Are debates between Liberal Democrat bloggers generating more heat than light?
One of the great things about being a Lib Dem is that we are prepared to debate ideas. Yet lately I have been frequently questioning just how useful many of those debates are. So many sentences written, so many opinions offered, so few conclusions reached. One of the most frustrating things about many of these debates is that because of a loose or odd use of language you end up losing track of what people are going on about.
So this post is an attempt to offer some advice to my fellow bloggers.
Words and meaning
‘When I use a word,’ Humpty Dumpty said, in a rather scornful tone,’ it means just what I choose it to mean, neither more nor less.’From Through The Looking Glass by Lewis Carroll
A debate happens when two or more individuals discuss the same thing and reach some form of conclusion.
A row happens when two or more individuals discuss different things, but are under the impression that they are talking about the same thing, and as a result reach no conclusion.
If you don’t think this is true, then you probably haven’t been in many relationships!
In politics confusion is often caused by questions of terminology. In order to aid political debate we use labels all the time. We use labels to simplify our discussions about ideas and groups of ideas. Yet those labels can be problematic. A classic example that Liberal Democrats would be familiar with is the complaint that the labels “left” and “right” are meaningless and limiting. Yet we have all heard the same politicians who make that complaint use the terms quite happily in other contexts.
So how do we deal with the problematic nature of political labels? Well first we need to understand why those problems occur.
The problem of self definition
“I am a liberal” I say. “OK,” you say, “but what do you mean by that?”. A reasonable question. When we give ourselves labels, in this case political ones, we are engaging in an exercise of personal self definition. The problem with that is it is personal in nature. What I mean by being a liberal may differ, possibly significantly, from what you understand it to mean. Anyone who has an awareness of the tricky issues around the use of labels when applied to sexuality will be familiar with this problem of identity. But it applies in a political context as well.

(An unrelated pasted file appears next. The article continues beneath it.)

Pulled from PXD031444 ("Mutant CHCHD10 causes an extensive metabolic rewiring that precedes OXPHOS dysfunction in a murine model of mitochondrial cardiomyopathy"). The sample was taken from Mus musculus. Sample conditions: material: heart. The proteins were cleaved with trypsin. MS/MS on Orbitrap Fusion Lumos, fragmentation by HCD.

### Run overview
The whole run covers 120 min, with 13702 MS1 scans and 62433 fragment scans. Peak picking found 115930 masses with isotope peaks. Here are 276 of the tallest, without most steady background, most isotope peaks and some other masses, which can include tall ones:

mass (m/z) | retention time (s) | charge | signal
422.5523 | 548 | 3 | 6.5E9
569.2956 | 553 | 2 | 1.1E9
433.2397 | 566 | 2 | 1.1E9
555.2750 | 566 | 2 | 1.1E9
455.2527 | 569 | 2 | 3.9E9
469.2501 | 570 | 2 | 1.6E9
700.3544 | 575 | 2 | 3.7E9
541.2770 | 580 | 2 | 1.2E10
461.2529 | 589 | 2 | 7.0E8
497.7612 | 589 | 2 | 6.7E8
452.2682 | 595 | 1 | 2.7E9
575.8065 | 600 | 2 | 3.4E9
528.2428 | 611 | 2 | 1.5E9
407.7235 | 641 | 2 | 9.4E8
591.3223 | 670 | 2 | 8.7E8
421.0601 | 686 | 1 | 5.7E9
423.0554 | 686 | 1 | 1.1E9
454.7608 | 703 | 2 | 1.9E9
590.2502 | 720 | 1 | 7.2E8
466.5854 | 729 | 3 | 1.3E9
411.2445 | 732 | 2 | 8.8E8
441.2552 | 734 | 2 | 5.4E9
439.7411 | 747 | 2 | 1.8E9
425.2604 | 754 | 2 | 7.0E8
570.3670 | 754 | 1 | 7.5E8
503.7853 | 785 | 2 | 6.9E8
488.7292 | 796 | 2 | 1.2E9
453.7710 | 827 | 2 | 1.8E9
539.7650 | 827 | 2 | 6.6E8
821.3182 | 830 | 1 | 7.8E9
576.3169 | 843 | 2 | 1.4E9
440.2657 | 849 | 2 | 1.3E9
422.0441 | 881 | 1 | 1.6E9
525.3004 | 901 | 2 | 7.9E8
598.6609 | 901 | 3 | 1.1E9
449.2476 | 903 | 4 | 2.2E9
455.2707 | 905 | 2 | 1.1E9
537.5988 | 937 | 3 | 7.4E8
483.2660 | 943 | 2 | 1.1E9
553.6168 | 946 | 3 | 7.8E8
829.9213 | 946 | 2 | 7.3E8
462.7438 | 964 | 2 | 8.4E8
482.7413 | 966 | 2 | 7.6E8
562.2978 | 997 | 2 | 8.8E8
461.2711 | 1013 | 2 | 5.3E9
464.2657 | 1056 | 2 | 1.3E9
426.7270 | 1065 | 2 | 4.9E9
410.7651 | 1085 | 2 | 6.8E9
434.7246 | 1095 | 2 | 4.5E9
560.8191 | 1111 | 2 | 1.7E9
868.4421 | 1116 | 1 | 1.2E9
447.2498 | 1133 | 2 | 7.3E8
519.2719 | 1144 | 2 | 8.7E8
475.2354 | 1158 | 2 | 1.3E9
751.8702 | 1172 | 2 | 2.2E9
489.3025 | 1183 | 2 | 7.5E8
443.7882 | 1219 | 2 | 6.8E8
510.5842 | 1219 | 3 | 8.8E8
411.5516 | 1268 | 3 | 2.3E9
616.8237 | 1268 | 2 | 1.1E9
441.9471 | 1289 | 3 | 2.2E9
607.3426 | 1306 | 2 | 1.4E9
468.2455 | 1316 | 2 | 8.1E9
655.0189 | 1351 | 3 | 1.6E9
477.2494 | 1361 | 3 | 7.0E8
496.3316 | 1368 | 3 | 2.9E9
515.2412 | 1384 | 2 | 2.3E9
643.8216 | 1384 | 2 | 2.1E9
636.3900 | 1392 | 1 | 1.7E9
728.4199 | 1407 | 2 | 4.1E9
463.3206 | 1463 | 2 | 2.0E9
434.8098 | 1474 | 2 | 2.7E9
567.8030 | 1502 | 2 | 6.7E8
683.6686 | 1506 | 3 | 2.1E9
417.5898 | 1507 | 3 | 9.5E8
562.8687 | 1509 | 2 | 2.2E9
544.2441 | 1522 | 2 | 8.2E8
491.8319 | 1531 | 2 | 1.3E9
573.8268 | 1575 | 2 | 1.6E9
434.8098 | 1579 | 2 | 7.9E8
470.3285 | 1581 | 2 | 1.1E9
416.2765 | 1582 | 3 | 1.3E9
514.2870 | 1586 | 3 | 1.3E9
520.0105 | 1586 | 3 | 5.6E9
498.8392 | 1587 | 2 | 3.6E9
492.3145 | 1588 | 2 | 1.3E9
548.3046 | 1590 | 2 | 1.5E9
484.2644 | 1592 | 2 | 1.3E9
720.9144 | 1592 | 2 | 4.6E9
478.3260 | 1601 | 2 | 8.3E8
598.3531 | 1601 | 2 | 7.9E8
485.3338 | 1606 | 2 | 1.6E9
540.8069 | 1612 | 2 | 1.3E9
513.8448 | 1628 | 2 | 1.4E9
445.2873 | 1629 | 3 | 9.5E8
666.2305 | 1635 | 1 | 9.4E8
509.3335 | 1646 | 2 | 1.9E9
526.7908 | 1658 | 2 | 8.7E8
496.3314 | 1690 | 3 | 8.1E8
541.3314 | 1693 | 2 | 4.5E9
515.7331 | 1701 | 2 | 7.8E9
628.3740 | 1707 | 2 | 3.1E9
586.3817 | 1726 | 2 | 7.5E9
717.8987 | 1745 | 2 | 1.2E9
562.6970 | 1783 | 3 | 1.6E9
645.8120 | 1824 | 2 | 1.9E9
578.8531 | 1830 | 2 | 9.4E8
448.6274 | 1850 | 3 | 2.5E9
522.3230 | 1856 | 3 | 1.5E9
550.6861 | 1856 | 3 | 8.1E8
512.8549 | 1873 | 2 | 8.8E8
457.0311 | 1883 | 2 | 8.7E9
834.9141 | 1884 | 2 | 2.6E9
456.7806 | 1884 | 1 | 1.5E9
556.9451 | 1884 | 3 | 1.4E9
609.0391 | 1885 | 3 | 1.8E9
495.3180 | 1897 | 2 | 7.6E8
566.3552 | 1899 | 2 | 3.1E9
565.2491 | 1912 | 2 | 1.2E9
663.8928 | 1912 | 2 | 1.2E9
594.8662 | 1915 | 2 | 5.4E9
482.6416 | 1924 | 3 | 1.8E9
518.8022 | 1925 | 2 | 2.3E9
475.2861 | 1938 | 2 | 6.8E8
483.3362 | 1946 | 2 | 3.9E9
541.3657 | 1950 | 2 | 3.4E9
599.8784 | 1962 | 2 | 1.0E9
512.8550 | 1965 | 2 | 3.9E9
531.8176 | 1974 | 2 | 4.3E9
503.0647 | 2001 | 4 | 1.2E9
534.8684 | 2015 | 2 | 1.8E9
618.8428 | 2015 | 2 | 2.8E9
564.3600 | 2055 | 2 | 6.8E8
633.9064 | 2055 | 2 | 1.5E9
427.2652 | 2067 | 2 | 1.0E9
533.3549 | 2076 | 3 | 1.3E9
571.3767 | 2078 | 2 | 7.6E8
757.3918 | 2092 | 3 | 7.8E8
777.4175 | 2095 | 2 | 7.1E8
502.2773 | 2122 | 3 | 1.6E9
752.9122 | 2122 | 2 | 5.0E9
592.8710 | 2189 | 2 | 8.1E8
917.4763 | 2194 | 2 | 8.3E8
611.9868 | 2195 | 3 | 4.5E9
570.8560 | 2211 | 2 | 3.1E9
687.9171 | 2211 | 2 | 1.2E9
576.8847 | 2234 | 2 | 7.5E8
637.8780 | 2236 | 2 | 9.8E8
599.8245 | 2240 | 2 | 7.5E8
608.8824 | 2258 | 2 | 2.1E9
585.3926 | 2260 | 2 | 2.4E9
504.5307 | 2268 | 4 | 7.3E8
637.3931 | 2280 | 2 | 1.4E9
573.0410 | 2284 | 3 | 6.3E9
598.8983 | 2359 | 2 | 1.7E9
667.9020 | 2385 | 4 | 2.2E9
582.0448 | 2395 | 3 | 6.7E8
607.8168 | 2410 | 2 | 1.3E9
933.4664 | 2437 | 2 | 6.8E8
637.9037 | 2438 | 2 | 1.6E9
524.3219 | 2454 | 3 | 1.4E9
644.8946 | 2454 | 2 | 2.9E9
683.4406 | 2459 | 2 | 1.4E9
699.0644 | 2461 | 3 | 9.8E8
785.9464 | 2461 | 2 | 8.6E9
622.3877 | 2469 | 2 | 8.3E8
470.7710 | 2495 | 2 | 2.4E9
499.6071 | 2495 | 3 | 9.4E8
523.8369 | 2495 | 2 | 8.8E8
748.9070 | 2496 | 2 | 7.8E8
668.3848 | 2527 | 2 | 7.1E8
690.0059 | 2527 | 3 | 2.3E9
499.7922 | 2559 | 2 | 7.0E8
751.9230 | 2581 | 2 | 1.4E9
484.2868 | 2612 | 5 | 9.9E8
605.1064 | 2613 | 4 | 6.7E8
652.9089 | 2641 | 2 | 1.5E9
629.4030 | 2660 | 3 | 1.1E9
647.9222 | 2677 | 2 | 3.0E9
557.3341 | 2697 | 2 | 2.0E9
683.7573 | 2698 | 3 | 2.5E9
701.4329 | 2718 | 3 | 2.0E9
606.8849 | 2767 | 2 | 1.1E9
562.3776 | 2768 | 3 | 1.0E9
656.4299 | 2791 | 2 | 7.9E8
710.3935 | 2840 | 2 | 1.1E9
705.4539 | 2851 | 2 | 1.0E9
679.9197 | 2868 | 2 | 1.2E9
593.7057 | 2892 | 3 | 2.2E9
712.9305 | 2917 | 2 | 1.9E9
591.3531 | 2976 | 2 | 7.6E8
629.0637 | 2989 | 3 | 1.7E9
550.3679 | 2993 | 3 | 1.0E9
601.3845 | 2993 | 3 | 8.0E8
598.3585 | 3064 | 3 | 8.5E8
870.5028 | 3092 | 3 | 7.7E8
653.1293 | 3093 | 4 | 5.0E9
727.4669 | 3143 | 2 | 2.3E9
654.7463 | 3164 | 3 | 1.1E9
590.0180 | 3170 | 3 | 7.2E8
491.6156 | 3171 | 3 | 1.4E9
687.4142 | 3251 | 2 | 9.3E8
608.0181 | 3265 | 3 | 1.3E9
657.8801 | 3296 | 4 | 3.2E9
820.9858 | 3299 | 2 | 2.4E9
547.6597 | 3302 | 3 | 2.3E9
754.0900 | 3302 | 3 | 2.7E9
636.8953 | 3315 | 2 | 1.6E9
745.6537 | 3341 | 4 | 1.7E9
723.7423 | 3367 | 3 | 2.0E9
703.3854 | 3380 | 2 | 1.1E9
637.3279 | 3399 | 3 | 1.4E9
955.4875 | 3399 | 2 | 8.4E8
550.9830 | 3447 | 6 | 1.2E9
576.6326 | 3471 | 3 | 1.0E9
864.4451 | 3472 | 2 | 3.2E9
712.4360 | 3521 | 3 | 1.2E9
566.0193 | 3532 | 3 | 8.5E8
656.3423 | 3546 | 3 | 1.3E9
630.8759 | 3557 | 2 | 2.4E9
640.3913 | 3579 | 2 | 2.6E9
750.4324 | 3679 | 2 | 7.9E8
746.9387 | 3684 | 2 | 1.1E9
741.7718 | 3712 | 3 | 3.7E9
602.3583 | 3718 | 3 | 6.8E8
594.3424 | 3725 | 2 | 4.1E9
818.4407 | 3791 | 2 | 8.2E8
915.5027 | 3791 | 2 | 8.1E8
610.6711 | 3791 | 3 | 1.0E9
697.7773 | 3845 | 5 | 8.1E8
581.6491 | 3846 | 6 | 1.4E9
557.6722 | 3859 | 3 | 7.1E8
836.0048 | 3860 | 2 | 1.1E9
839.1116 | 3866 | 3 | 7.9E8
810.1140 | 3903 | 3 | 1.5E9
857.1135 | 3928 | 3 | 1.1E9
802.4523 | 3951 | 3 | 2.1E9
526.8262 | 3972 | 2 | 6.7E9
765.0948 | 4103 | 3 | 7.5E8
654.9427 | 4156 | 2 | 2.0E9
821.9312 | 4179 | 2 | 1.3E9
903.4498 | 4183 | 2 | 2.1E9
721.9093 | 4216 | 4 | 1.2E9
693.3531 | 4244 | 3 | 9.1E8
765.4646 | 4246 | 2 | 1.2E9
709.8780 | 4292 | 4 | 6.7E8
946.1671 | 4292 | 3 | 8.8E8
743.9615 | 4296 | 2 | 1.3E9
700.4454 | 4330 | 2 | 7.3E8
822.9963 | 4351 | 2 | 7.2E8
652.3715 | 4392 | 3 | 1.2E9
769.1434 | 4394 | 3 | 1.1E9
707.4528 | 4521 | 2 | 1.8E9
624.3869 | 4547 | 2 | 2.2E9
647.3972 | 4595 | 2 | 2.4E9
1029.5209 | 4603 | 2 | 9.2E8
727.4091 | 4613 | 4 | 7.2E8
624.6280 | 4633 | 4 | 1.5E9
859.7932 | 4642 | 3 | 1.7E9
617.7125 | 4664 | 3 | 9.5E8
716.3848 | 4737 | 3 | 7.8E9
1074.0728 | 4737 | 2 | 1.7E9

The personal, the popular, and the academic
So we’ve established that what I mean by being a liberal may differ, possibly significantly, from what you understand it to mean. However it is also possible that what you and I may mean by being a liberal may differ, again possibly significantly, from what the rest of the world may mean. And this is further complicated by the difference between the academic understanding of a political label and the way that term is understood by the general population.
Political scientists attempt to develop specific technical definitions of the terminology they use and write long scholarly articles about the nature of conservatism etc. Yet I doubt the leader writers of the Daily Mail, when they accuse someone of “socialism”, do so after consulting academic journals or those that rant about “namby pamby liberals” do so with an in-depth knowledge of Mill.
This is an issue of context. When you use a word like “liberal” in a university seminar it will be understood in a different way to when you use it down the pub. Although, that obviously depends upon who you are in the habit of drinking with.
Language is political